By-election vision put politics in spotlight

Former prime ministers learned to love and hate the cameras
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Indy Politics
"Today an election is what is seen on television. The election campaign is television and nothing else." That observation by political scientist Ivor Crewe will become even truer in a few weeks' time if, as widely anticipated, the two men fighting for the keys to Number Ten agree to face each other in a televised debate at the height of the general election campaign.

A live Major v Blair duel would certainly be, as BBC newsreader Peter Sissons commented yesterday, "another slice of television history".

Such a historic showdown would certainly bring a wry smile to the pioneers of political coverage on British television, who started off performing anything but a central role in the political process.

Amazing as it may seem to us now, the only references to politics allowed on television in the early 1950s - when the BBC enjoyed a monopoly - were the party political broadcasts. News and current affairs programmes were scared to venture into the hustings lest they infringe the Representation of the People Act.

They were also hampered by a self-denying ordinance called the "14-day rule", in which the corporation undertook to discuss no issues for a period of a fortnight before they were debated in either House of Parliament.

It wasn't until February 1958, almost three years after the advent of ITV, that the first electoral contest was televised. By coincidence, one of the candidates in that contest - the Rochdale by-election - was a prominent young television presenter called Ludovic Kennedy (who lost, but increased the Liberal vote).

Encouraged by the fact that it covered that local campaign without any legal hitches, Granada went on in the 1959 general election to challenge candidates in its transmission area, the North-west of England, to make a televised debate.

Two weeks later, the BBC sought to break out of the stranglehold of archaic election laws by offering a platform to selected "regional spokesmen" from each of the major parties. It was a modest start, but British politics would never be the same again.

Throughout the next general election campaign, in 1964, both main party leaders appeared regularly on the small screen. Conservative leader Sir Alec Douglas-Home believed the election "began to turn" when he lost his composure and bellowed to drown out hecklers at a rowdy meeting in Birmingham.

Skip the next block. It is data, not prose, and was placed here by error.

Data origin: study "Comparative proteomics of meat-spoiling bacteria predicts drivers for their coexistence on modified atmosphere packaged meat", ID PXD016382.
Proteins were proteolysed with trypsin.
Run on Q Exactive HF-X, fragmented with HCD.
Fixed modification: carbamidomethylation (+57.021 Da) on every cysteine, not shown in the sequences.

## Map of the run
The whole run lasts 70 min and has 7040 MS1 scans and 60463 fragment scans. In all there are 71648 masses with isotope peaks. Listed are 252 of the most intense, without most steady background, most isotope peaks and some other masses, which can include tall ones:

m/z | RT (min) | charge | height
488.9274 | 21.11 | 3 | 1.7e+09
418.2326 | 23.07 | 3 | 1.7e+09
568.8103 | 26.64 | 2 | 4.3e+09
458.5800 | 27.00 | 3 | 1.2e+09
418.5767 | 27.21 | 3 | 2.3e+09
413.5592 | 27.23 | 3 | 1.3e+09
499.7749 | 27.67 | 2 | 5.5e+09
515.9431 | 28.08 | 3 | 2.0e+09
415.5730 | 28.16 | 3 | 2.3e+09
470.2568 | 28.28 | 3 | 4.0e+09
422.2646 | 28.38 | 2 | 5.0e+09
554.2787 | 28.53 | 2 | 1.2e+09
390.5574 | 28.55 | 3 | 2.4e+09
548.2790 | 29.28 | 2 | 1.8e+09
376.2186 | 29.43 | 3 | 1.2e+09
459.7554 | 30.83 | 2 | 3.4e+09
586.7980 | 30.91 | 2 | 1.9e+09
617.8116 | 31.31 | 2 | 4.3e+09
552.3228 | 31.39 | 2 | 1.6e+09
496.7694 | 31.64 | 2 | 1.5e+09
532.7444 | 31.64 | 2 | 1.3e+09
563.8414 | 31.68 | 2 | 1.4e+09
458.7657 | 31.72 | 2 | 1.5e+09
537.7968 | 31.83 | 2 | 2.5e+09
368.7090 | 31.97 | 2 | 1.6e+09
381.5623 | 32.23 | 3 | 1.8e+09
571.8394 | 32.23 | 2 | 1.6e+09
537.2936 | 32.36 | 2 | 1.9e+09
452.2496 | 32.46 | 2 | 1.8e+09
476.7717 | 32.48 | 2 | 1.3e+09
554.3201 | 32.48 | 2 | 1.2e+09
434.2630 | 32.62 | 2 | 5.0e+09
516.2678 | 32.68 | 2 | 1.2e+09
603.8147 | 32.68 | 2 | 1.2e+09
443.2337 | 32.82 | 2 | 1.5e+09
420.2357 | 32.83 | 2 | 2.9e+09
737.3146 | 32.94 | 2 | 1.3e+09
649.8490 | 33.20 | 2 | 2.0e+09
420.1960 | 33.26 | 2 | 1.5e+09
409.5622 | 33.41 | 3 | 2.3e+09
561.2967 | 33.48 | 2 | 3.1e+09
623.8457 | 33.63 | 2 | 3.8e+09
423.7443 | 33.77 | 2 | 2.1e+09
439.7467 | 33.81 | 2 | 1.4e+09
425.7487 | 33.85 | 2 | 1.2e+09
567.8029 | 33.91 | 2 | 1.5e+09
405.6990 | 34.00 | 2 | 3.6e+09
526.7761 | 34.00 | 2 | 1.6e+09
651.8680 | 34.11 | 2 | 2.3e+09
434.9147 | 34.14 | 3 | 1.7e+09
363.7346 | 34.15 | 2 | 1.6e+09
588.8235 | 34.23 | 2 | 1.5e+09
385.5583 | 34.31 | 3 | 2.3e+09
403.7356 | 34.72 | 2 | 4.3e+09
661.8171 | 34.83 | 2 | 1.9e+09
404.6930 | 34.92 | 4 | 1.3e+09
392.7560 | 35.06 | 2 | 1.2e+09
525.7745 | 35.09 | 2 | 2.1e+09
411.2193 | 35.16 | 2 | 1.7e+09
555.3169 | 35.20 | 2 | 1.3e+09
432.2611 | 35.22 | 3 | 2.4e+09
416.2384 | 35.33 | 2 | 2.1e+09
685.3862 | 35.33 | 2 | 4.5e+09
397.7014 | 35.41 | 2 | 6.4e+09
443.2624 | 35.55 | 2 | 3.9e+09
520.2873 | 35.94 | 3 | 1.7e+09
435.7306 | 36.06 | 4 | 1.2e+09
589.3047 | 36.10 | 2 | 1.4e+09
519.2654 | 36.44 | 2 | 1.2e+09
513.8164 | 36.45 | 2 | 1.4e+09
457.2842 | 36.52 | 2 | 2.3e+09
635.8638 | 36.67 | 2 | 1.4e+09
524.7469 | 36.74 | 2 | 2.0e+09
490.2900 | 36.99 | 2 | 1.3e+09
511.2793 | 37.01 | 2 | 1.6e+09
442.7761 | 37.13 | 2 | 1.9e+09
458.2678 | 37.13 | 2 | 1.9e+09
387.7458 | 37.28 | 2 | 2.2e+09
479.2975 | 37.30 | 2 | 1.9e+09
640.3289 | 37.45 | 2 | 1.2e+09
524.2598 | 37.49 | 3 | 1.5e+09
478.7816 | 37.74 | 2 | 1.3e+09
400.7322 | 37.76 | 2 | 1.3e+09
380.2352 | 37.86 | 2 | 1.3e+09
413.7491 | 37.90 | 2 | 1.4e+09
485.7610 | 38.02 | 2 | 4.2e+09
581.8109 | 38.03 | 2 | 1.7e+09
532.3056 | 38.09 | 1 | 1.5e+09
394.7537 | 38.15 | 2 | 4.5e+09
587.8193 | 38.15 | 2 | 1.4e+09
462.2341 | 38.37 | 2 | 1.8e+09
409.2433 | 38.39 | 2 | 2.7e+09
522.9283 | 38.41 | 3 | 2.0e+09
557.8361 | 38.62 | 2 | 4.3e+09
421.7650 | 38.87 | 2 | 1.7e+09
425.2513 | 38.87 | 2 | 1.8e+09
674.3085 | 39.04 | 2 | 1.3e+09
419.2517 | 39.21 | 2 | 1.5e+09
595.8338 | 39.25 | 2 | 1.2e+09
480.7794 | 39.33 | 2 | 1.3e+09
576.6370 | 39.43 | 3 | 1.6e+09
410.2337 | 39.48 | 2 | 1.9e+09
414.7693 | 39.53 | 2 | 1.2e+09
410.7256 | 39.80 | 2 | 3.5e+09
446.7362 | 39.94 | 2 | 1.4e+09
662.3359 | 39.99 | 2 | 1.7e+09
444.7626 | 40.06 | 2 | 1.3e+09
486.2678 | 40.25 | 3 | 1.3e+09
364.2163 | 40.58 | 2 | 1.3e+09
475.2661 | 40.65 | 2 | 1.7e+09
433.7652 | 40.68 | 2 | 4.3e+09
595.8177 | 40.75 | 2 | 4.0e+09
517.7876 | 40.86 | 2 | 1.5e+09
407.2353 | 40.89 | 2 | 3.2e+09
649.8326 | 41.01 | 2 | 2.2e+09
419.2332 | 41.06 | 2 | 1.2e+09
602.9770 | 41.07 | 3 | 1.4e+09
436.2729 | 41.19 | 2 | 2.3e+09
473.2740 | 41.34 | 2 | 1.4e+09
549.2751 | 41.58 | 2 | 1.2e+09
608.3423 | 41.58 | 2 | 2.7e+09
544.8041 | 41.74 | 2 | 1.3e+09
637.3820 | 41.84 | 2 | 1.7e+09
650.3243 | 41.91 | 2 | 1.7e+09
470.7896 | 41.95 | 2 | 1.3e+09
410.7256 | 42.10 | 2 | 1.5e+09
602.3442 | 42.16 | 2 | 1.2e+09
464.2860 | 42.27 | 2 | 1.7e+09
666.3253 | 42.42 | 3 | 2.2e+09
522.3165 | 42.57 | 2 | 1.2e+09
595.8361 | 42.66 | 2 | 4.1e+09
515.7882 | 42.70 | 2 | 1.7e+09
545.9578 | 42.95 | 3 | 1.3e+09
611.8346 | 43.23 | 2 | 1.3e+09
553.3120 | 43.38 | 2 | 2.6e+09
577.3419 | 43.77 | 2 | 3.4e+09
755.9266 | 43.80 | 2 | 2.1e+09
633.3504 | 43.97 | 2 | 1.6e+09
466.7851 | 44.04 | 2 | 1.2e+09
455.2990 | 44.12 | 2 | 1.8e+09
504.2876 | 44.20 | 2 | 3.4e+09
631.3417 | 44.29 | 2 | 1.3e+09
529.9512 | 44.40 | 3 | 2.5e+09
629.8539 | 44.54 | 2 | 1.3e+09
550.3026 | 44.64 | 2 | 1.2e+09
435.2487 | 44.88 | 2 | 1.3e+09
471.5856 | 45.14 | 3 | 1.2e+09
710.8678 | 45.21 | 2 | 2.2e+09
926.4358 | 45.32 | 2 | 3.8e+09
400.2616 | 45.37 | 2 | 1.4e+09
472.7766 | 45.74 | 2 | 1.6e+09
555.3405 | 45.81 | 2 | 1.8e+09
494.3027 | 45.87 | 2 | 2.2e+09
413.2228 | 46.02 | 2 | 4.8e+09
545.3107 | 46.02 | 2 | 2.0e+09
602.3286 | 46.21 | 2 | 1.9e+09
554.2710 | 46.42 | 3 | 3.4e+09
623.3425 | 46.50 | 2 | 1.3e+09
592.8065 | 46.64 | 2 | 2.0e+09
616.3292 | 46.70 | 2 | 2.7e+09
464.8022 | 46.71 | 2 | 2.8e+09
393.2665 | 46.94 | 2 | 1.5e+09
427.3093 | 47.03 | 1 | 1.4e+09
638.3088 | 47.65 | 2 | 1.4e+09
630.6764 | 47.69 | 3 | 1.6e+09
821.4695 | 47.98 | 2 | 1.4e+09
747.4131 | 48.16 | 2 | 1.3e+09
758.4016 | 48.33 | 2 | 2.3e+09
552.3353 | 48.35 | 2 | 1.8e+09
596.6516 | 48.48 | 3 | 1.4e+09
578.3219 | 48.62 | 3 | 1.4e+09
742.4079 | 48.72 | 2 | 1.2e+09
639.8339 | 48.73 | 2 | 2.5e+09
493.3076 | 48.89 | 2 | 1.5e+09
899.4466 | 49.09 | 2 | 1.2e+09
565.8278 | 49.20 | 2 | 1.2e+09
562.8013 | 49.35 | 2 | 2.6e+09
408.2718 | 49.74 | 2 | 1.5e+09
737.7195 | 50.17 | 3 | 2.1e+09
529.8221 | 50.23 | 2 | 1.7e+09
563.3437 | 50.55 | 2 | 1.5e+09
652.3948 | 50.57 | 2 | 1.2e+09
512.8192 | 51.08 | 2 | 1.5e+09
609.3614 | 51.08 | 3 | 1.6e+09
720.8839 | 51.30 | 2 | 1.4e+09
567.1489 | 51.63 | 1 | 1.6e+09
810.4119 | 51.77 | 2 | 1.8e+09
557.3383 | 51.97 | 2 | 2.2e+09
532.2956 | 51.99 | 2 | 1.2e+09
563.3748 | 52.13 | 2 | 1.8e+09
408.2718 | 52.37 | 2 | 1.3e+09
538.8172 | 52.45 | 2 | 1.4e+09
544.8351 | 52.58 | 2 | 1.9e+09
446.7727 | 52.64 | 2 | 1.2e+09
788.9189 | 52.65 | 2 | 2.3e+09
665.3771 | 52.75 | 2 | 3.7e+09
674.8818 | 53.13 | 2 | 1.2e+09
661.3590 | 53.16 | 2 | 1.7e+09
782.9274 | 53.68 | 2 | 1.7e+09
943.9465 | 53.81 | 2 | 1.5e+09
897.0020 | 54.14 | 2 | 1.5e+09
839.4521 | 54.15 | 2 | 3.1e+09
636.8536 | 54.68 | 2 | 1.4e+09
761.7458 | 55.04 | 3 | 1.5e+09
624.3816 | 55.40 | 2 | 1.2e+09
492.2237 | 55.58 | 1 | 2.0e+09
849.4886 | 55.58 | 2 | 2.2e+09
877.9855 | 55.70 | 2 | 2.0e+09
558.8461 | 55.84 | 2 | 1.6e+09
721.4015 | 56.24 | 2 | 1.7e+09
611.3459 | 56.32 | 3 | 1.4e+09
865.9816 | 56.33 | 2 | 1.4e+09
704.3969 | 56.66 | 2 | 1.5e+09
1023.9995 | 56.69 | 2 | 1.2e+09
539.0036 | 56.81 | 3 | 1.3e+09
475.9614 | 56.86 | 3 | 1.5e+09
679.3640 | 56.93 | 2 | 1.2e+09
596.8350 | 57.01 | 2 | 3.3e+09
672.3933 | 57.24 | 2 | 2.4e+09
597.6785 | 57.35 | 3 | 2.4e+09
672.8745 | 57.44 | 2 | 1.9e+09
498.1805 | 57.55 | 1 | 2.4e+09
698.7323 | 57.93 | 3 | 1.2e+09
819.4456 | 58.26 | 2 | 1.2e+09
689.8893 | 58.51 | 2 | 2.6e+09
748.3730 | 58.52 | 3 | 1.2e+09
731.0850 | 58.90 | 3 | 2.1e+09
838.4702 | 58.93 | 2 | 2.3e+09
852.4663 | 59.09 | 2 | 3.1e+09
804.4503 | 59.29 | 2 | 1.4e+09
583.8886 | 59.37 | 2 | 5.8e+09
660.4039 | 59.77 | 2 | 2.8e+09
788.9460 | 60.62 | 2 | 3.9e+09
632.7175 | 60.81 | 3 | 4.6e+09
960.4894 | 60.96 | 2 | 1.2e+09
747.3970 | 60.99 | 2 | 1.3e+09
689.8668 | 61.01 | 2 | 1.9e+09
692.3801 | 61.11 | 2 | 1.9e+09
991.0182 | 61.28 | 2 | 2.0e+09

"I blame myself for not studying the techniques of television more than I did," he said later.

More at ease on the grouse moors than in television studios, he pleaded with a make-up woman to "make me look better than I do on TV". The woman replied that she couldn't do anything "because you've got a head like a skull".

His Labour opponent, Harold Wilson, needed no such help reciting his faith in the white heat of the technological revolution to the television cameras. At the outset of the campaign, though, he did go to Hugh Greene, the BBC's then director-general, to express his "very real worry" about the fact that the sitcom Steptoe & Son was scheduled for transmission on polling day and might suppress the turnout in Labour's heartland. The DG obligingly postponed the transmission to 9pm.

But it was not long before Wilson was warring with the BBC and accusing it of an anti-Labour bias. In 1966, the Labour leader stormed out of a special studio which the BBC had hitched on to the train transporting him from his Liverpool constituency to London on election night.

The BBC only managed to snatch an interview by strategically positioning a new recruit, Desmond Wilcox, on the platform at Euston station. Wilson thought Wilcox was still with the commercial sector, with which he always felt more comfortable.

By the February 1974 election, Wilson had to call upon the assistance of David Wickes, an English film director, to improve his televisual image.

Although politically neutral, Wickes relished this repackaging challenge and soon had the Prime Minister entering televised public meetings to his chosen theme tune: "I'm Just Wild About Harry".

Although the cameras were accorded the best viewing spots in the hall, no directional microphone ever picked up the PM moaning, as he often did: "I'm Harold, not Harry".

Wilson's Conservative opponent in that contest, Edward Heath, was the last party leader stubbornly to conduct himself as though television had never been invented.

His successor, Margaret Thatcher, never made the same mistake. She had a complete makeover in the months before her first successful bid for Number Ten. Her wardrobe was changed, her hair trimmed and her voice was lowered.

But the humming exercises need to achieve this last alteration probably seemed worth all the effort a few months later when she was humming a sweet tune of victory on the steps of 10 Downing Street.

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